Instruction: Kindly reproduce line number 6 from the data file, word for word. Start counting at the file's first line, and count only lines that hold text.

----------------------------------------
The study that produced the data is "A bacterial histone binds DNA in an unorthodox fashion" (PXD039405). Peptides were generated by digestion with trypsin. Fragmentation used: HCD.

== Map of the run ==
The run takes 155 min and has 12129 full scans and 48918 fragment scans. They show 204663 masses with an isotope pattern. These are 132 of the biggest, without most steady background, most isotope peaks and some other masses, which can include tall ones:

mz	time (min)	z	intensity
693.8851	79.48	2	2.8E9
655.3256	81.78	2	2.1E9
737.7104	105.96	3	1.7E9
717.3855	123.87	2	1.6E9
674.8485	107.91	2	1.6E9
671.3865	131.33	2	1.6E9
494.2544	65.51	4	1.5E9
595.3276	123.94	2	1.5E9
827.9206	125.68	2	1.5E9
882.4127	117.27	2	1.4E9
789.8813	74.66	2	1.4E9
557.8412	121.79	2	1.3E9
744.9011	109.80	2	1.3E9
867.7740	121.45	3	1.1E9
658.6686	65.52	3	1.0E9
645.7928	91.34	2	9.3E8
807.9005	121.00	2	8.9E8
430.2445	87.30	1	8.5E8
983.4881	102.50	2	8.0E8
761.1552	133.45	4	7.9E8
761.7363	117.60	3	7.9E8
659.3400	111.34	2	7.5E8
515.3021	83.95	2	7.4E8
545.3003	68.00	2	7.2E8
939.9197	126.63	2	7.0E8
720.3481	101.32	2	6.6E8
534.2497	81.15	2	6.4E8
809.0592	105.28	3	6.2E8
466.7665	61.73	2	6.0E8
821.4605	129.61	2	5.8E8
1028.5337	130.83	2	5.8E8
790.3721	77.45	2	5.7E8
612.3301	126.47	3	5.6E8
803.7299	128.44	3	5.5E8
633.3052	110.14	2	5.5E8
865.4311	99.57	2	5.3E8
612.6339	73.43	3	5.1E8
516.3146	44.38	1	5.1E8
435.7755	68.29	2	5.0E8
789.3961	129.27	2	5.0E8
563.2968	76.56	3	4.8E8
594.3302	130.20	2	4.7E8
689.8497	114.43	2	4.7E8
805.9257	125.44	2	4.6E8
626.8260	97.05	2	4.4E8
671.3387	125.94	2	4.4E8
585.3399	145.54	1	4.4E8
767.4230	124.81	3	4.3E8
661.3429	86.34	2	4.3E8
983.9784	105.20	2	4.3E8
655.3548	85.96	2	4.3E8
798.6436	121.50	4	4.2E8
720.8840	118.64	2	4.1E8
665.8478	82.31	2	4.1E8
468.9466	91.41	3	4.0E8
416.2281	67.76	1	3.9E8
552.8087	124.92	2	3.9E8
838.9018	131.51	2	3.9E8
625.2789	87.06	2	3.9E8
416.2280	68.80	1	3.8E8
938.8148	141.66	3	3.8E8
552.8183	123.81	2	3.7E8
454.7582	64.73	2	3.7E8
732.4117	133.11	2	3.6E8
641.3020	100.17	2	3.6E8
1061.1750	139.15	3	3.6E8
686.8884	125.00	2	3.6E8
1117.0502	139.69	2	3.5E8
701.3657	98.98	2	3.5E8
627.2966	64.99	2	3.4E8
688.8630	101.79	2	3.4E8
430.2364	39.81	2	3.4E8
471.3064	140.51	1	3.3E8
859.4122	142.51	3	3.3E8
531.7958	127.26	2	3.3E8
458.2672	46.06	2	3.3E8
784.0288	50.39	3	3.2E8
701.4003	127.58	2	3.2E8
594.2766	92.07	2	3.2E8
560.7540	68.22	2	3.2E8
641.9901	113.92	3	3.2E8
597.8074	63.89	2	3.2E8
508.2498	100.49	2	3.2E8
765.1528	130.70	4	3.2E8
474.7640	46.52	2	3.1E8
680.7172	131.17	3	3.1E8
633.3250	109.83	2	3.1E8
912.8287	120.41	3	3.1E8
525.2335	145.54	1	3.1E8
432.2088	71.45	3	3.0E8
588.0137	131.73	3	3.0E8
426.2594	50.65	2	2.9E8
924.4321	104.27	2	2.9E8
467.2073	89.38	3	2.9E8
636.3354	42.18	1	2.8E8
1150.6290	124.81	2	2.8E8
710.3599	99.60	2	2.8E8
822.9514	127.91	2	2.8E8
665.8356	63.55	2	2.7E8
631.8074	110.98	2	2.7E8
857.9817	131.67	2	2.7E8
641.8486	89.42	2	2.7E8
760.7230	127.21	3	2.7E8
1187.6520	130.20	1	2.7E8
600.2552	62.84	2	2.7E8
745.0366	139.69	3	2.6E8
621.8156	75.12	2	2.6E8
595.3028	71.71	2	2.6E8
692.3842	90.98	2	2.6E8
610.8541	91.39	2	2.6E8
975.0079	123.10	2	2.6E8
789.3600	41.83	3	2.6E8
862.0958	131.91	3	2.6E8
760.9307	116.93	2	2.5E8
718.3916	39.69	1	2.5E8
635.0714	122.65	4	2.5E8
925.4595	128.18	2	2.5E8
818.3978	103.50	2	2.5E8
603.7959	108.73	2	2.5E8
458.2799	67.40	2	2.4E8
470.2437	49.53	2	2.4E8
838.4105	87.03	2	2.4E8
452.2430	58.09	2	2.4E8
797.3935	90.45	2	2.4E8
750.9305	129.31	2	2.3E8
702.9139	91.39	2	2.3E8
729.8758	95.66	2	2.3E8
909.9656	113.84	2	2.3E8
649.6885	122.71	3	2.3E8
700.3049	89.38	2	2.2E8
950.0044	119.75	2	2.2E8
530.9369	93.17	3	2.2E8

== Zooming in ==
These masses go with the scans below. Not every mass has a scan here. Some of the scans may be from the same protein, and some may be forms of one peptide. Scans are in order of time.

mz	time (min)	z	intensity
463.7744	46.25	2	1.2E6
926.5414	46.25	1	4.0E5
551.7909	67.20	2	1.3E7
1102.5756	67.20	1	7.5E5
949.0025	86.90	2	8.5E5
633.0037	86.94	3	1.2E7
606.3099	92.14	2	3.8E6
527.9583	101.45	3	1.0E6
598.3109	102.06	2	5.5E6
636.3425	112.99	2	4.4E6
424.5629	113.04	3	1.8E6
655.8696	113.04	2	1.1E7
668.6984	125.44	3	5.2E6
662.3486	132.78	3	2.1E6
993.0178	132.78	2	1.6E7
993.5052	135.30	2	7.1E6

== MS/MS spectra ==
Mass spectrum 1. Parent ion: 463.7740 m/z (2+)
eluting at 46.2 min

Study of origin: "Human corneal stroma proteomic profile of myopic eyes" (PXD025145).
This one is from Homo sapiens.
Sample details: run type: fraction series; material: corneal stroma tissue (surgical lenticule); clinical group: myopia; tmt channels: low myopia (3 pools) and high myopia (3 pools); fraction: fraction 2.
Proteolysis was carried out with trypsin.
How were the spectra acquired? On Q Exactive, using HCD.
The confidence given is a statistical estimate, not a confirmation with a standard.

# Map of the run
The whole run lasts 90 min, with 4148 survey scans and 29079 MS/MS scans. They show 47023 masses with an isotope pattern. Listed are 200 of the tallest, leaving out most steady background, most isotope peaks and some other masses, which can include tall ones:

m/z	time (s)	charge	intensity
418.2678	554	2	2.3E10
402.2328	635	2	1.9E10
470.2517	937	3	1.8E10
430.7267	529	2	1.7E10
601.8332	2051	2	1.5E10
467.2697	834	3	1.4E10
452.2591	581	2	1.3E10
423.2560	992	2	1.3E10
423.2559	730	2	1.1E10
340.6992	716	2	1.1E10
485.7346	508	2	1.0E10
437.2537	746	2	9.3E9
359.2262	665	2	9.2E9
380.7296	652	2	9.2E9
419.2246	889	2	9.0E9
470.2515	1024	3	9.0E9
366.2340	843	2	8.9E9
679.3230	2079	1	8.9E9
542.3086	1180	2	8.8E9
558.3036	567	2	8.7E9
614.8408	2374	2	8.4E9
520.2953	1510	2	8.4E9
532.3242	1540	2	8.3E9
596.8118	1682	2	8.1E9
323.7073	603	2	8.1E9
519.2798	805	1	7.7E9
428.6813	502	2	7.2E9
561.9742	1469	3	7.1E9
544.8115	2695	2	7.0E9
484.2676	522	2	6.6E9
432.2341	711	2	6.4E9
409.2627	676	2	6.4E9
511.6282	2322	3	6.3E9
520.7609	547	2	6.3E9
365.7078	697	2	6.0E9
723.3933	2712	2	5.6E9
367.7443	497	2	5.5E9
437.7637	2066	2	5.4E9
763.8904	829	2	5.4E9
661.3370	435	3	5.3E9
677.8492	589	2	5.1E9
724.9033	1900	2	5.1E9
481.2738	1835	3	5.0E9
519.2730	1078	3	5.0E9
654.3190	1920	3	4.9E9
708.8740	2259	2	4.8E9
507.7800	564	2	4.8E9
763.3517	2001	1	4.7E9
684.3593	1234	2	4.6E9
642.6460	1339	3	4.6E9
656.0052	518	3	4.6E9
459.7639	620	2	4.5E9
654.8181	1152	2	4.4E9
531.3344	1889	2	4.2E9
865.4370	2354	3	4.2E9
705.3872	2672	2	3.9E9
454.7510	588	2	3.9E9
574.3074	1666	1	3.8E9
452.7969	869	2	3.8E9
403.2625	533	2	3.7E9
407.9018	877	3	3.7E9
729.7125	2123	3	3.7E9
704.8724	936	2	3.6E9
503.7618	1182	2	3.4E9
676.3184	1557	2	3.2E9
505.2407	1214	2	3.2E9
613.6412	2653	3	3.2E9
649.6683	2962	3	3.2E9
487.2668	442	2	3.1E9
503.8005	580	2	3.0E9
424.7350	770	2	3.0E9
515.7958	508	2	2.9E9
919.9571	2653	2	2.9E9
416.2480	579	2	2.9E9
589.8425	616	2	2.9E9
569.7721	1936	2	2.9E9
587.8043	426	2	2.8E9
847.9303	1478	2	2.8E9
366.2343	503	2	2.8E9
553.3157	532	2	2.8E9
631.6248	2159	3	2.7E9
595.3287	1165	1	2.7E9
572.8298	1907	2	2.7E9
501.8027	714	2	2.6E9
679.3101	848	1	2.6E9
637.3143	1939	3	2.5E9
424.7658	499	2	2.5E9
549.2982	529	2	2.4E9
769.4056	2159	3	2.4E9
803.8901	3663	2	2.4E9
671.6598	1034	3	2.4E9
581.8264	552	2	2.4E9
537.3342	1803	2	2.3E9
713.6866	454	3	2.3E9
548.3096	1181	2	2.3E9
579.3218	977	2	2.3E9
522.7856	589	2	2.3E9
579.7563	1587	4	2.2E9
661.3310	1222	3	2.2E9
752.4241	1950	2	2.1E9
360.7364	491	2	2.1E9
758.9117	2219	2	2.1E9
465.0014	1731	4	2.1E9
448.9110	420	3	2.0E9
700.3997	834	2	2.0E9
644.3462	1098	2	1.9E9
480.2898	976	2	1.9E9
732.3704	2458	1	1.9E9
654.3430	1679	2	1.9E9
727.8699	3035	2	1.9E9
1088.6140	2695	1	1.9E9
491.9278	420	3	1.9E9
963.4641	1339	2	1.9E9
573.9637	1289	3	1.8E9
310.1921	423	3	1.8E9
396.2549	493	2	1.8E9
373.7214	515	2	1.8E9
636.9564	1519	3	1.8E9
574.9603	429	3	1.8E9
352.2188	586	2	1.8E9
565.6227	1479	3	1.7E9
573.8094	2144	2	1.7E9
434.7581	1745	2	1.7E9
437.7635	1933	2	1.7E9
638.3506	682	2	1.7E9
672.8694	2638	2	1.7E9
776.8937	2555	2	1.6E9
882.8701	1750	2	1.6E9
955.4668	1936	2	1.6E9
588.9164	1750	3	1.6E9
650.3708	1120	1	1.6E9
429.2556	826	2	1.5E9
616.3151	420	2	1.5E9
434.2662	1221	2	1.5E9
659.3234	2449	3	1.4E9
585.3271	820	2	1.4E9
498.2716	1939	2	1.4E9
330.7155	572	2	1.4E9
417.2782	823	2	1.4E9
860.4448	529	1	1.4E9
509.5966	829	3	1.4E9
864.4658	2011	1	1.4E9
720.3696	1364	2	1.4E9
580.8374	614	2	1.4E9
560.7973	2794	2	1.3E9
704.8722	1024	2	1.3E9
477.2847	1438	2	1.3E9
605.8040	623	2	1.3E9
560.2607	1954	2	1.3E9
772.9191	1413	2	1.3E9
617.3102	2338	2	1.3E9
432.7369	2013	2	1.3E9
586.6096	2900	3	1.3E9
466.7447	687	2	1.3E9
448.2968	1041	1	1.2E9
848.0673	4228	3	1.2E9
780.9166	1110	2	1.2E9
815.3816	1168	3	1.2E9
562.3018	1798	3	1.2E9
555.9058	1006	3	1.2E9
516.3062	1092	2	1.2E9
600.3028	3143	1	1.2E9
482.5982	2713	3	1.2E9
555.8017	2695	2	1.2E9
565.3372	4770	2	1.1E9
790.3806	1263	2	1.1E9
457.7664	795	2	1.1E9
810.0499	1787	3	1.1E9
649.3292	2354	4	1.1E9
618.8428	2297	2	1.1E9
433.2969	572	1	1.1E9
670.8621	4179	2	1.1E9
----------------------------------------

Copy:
655.3256	81.78	2	2.1E9